Snider’s works have been commissioned and performed by the New York Philharmonic, the San Francisco Symphony, the National Symphony Orchestra, the Detroit Symphony Orchestra, the Indianapolis Symphony Orchestra, the Kansas City Symphony, and the St. Paul Chamber Orchestra; the Residentie Orkest Den Haag, Aarhus Symfoniorkester, Britten Sinfonia, and National Arts Centre Orchestra; violinist Anne Akiko Meyers, percussionist Colin Currie, and vocalist Shara Nova (formerly Worden); eighth blackbird, A Far Cry, Ensemble Signal, The Knights, and yMusic; Roomful of Teeth, Cantus, and Trinity Wall Street Choir; and many others. Conductors who have championed her work include Andreas Delfs, David Danzmayr, Andre dé Ridder, Giancarlo Guerrero, Ryan McAdams, Rossen Milanov, Edwin Outwater, and Leonard Slatkin. Her music has been heard in concert halls around the world including Carnegie Hall, the Elbphilharmonie, Lincoln Center, the Kennedy Center, and Wigmore Hall; and at festivals such as Big Ears, BAM Next Wave, Aspen, Ecstatic, Colorado, Cross-linx, Sundance, BAM’s Crossing Brooklyn Ferry, Bang On a Can Summer, Liquid Music, 21C Liederabend, New York Festival of Song, Podium (Germany), Oranjewoud (Holland), and Apples & Olives (Switzerland). Penelope, her acclaimed song cycle inspired by The Odyssey on text by Ellen McLaughlin, has been performed over fifty times in North America and Europe.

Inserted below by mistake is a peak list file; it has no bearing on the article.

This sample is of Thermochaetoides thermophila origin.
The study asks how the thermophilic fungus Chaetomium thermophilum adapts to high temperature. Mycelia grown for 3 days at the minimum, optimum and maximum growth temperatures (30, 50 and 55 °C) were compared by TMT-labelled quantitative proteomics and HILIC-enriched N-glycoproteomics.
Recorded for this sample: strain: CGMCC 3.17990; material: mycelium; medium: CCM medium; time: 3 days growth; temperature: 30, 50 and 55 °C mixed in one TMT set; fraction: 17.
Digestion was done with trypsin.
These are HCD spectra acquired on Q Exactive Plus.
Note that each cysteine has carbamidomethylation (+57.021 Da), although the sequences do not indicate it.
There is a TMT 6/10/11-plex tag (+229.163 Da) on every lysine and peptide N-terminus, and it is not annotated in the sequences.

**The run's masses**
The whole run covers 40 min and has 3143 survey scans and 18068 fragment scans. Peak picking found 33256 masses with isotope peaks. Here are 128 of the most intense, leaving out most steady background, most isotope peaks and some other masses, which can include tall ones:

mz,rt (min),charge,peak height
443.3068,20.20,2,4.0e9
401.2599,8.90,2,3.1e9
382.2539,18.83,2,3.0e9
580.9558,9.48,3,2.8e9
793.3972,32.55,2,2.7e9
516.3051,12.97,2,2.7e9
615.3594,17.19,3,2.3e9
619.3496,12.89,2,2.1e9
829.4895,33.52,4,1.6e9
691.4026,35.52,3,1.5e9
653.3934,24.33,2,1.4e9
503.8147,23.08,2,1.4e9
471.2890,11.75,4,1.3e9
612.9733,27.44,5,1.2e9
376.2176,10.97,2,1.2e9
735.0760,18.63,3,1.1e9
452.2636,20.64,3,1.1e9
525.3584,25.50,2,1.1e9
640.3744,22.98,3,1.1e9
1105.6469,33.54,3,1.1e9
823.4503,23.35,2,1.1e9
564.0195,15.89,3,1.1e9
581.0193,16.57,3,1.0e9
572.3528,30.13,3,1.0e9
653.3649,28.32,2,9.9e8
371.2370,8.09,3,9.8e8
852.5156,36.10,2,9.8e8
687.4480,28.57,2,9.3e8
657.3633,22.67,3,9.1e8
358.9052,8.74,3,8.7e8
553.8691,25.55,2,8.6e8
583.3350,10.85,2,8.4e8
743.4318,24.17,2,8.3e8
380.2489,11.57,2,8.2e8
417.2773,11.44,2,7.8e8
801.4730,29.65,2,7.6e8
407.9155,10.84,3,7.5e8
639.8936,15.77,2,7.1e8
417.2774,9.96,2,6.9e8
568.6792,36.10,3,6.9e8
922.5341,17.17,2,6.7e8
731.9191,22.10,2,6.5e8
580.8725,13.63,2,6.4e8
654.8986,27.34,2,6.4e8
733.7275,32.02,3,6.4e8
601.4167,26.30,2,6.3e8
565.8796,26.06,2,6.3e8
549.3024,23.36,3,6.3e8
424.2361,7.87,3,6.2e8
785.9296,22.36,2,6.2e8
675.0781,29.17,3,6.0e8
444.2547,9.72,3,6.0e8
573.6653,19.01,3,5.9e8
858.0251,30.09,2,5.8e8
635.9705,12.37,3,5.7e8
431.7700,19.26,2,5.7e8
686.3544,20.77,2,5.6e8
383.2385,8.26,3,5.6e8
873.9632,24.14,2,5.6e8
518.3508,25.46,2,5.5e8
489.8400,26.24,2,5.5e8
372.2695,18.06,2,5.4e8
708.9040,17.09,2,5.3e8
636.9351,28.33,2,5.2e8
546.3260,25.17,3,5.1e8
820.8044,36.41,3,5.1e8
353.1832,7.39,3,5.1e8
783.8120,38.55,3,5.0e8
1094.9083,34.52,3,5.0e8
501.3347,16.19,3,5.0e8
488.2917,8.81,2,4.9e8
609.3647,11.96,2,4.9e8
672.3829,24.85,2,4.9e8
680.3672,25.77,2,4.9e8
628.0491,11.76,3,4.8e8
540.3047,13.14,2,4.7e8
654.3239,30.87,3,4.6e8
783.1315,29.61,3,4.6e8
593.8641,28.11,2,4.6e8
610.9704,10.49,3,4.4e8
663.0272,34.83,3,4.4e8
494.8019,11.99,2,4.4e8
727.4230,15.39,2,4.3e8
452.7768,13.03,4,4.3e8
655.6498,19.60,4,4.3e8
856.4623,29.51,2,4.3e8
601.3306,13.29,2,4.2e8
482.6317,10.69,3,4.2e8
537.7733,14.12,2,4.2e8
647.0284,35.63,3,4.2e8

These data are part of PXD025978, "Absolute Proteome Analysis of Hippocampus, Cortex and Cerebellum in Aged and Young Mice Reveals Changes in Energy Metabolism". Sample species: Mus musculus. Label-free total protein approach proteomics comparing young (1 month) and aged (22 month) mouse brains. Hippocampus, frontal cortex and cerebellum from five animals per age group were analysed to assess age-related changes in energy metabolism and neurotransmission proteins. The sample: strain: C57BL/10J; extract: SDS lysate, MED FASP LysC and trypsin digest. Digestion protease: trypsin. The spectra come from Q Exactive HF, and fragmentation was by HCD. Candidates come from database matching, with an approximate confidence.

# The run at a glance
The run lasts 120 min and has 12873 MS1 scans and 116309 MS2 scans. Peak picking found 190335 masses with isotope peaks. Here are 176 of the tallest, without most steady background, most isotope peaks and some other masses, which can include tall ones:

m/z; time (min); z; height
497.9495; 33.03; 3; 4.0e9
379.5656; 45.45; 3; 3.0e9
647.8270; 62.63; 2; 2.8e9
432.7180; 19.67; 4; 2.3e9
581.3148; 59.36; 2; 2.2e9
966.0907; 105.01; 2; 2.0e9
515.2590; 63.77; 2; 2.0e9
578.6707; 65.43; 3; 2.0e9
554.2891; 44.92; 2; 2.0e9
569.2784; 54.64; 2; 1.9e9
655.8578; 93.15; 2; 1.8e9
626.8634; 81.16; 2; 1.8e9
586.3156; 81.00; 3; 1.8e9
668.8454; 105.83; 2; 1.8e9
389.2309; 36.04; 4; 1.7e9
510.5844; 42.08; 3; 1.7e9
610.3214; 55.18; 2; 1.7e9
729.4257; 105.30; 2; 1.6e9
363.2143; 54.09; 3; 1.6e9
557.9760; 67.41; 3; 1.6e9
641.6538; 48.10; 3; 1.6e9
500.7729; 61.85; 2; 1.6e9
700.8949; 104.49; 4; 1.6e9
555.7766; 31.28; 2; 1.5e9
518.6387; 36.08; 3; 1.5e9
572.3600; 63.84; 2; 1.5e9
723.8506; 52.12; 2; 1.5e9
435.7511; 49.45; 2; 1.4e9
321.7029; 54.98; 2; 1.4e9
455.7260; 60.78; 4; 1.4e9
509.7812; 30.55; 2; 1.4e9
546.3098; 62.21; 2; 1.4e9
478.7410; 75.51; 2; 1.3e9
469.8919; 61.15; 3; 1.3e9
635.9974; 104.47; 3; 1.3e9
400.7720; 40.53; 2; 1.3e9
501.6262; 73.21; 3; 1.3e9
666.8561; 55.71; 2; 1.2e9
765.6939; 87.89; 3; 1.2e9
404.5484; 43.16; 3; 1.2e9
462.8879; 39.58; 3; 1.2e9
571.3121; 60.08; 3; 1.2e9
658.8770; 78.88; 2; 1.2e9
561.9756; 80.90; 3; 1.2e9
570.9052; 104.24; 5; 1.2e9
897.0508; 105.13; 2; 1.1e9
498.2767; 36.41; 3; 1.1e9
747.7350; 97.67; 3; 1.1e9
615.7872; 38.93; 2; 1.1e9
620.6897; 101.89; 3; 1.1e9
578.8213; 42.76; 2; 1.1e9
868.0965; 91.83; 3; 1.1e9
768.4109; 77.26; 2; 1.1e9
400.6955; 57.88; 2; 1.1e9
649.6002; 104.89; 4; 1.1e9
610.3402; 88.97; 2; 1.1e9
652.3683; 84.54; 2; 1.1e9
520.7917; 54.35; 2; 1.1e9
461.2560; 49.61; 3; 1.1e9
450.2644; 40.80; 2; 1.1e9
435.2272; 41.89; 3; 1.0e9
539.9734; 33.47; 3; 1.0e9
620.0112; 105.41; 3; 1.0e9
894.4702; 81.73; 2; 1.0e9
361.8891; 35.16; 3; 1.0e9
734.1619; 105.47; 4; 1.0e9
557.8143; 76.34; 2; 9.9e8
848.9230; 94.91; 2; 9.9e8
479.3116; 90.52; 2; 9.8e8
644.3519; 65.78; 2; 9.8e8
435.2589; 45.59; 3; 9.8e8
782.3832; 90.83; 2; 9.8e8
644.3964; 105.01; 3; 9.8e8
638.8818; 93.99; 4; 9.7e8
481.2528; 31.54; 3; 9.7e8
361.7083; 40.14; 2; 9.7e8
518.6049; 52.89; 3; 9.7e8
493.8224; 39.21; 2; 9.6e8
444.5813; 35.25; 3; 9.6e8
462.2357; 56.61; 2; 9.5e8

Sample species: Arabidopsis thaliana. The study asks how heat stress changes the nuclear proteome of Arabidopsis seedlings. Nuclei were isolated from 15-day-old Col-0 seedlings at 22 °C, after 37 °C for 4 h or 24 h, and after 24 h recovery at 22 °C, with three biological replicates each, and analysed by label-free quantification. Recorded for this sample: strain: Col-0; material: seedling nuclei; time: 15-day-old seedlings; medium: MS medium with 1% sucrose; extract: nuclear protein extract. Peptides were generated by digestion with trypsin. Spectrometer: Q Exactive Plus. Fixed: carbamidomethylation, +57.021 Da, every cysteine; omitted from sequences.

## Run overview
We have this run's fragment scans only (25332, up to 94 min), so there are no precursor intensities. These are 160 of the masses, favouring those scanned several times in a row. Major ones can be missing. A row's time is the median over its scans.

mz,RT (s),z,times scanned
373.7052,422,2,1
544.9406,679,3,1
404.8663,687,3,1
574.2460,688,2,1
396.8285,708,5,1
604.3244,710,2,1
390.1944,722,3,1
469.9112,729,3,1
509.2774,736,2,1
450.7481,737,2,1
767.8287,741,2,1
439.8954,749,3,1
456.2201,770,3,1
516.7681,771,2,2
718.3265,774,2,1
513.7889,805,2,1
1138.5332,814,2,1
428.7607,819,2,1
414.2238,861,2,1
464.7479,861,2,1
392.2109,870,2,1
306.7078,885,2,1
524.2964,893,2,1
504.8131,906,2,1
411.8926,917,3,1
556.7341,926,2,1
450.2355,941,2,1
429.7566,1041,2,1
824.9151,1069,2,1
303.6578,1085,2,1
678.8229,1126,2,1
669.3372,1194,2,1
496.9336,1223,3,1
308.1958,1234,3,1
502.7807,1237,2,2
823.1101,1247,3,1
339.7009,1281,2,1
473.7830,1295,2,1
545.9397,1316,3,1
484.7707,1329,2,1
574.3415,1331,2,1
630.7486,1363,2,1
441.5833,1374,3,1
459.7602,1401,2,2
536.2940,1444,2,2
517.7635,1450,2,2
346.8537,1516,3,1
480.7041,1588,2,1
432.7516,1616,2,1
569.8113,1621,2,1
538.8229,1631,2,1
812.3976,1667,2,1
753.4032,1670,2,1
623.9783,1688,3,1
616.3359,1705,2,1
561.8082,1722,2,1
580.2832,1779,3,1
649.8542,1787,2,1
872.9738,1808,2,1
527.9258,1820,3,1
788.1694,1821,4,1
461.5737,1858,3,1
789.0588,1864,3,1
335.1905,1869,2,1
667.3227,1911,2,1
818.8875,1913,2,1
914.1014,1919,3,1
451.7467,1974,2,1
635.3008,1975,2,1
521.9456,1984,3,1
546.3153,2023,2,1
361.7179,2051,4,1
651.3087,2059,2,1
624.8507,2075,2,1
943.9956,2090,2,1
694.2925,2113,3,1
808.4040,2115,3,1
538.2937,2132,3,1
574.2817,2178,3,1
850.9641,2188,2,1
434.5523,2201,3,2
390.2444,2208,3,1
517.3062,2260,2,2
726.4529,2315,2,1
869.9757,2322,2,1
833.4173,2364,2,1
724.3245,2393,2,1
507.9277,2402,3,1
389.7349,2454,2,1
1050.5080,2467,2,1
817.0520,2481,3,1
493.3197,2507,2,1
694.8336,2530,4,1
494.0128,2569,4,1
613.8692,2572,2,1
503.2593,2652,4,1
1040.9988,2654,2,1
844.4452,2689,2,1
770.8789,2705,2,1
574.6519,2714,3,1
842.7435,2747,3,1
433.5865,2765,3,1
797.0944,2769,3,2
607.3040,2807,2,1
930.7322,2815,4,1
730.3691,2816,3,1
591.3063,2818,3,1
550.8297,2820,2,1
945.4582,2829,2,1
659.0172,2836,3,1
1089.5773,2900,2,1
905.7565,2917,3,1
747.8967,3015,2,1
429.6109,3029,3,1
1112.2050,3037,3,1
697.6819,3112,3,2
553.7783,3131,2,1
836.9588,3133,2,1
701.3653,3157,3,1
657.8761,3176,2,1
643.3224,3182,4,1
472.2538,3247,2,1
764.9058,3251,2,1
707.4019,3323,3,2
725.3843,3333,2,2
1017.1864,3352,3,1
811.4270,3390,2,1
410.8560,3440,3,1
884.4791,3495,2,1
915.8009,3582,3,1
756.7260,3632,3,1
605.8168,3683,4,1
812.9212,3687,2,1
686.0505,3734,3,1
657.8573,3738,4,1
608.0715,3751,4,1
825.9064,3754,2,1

About Deborah Johnson
Deborah Johnson, aka CandyStations is an interdisciplinary artist and designer, specializing in stage design and performance visuals. She has worked with artists including Sufjan Stevens, M83, Sofi Tukker, St. Vincent, Sarah Kirkland Snider, Annie B. Parson, Ray LaMontagne, Bang On A Can, and Wilco, with performances at Coachella, Disney Concert Hall, Brooklyn Academy of Music, The Museum of Modern Art, MASS MoCA, Radio City Music Hall, Madison Square Garden, The Fillmore, The Ryman, and Wiener Konzerthaus. Johnson has created site-specific performances and installations at SXSW, Sundance, Brooklyn Academy of Music, 92Y Tribeca, MoMA, Chicago’s Millennium Park and the Baltimore Museum of Art, and completed residencies at MASS MoCA, The Experimental Television Center and The Atlantic Center for the Arts.
Working as CandyStations, Johnson celebrates the collaborative nature of live-performance, accessing a diverse network of like-minded fabricators, lighting designers, artists, and programmers to create transcendent, responsive experiences by merging digital and handmade processes. There’s everything from lines of code to piles of charcoal in this studio. Her motto is: “If it works, she uses it — there are no rules.”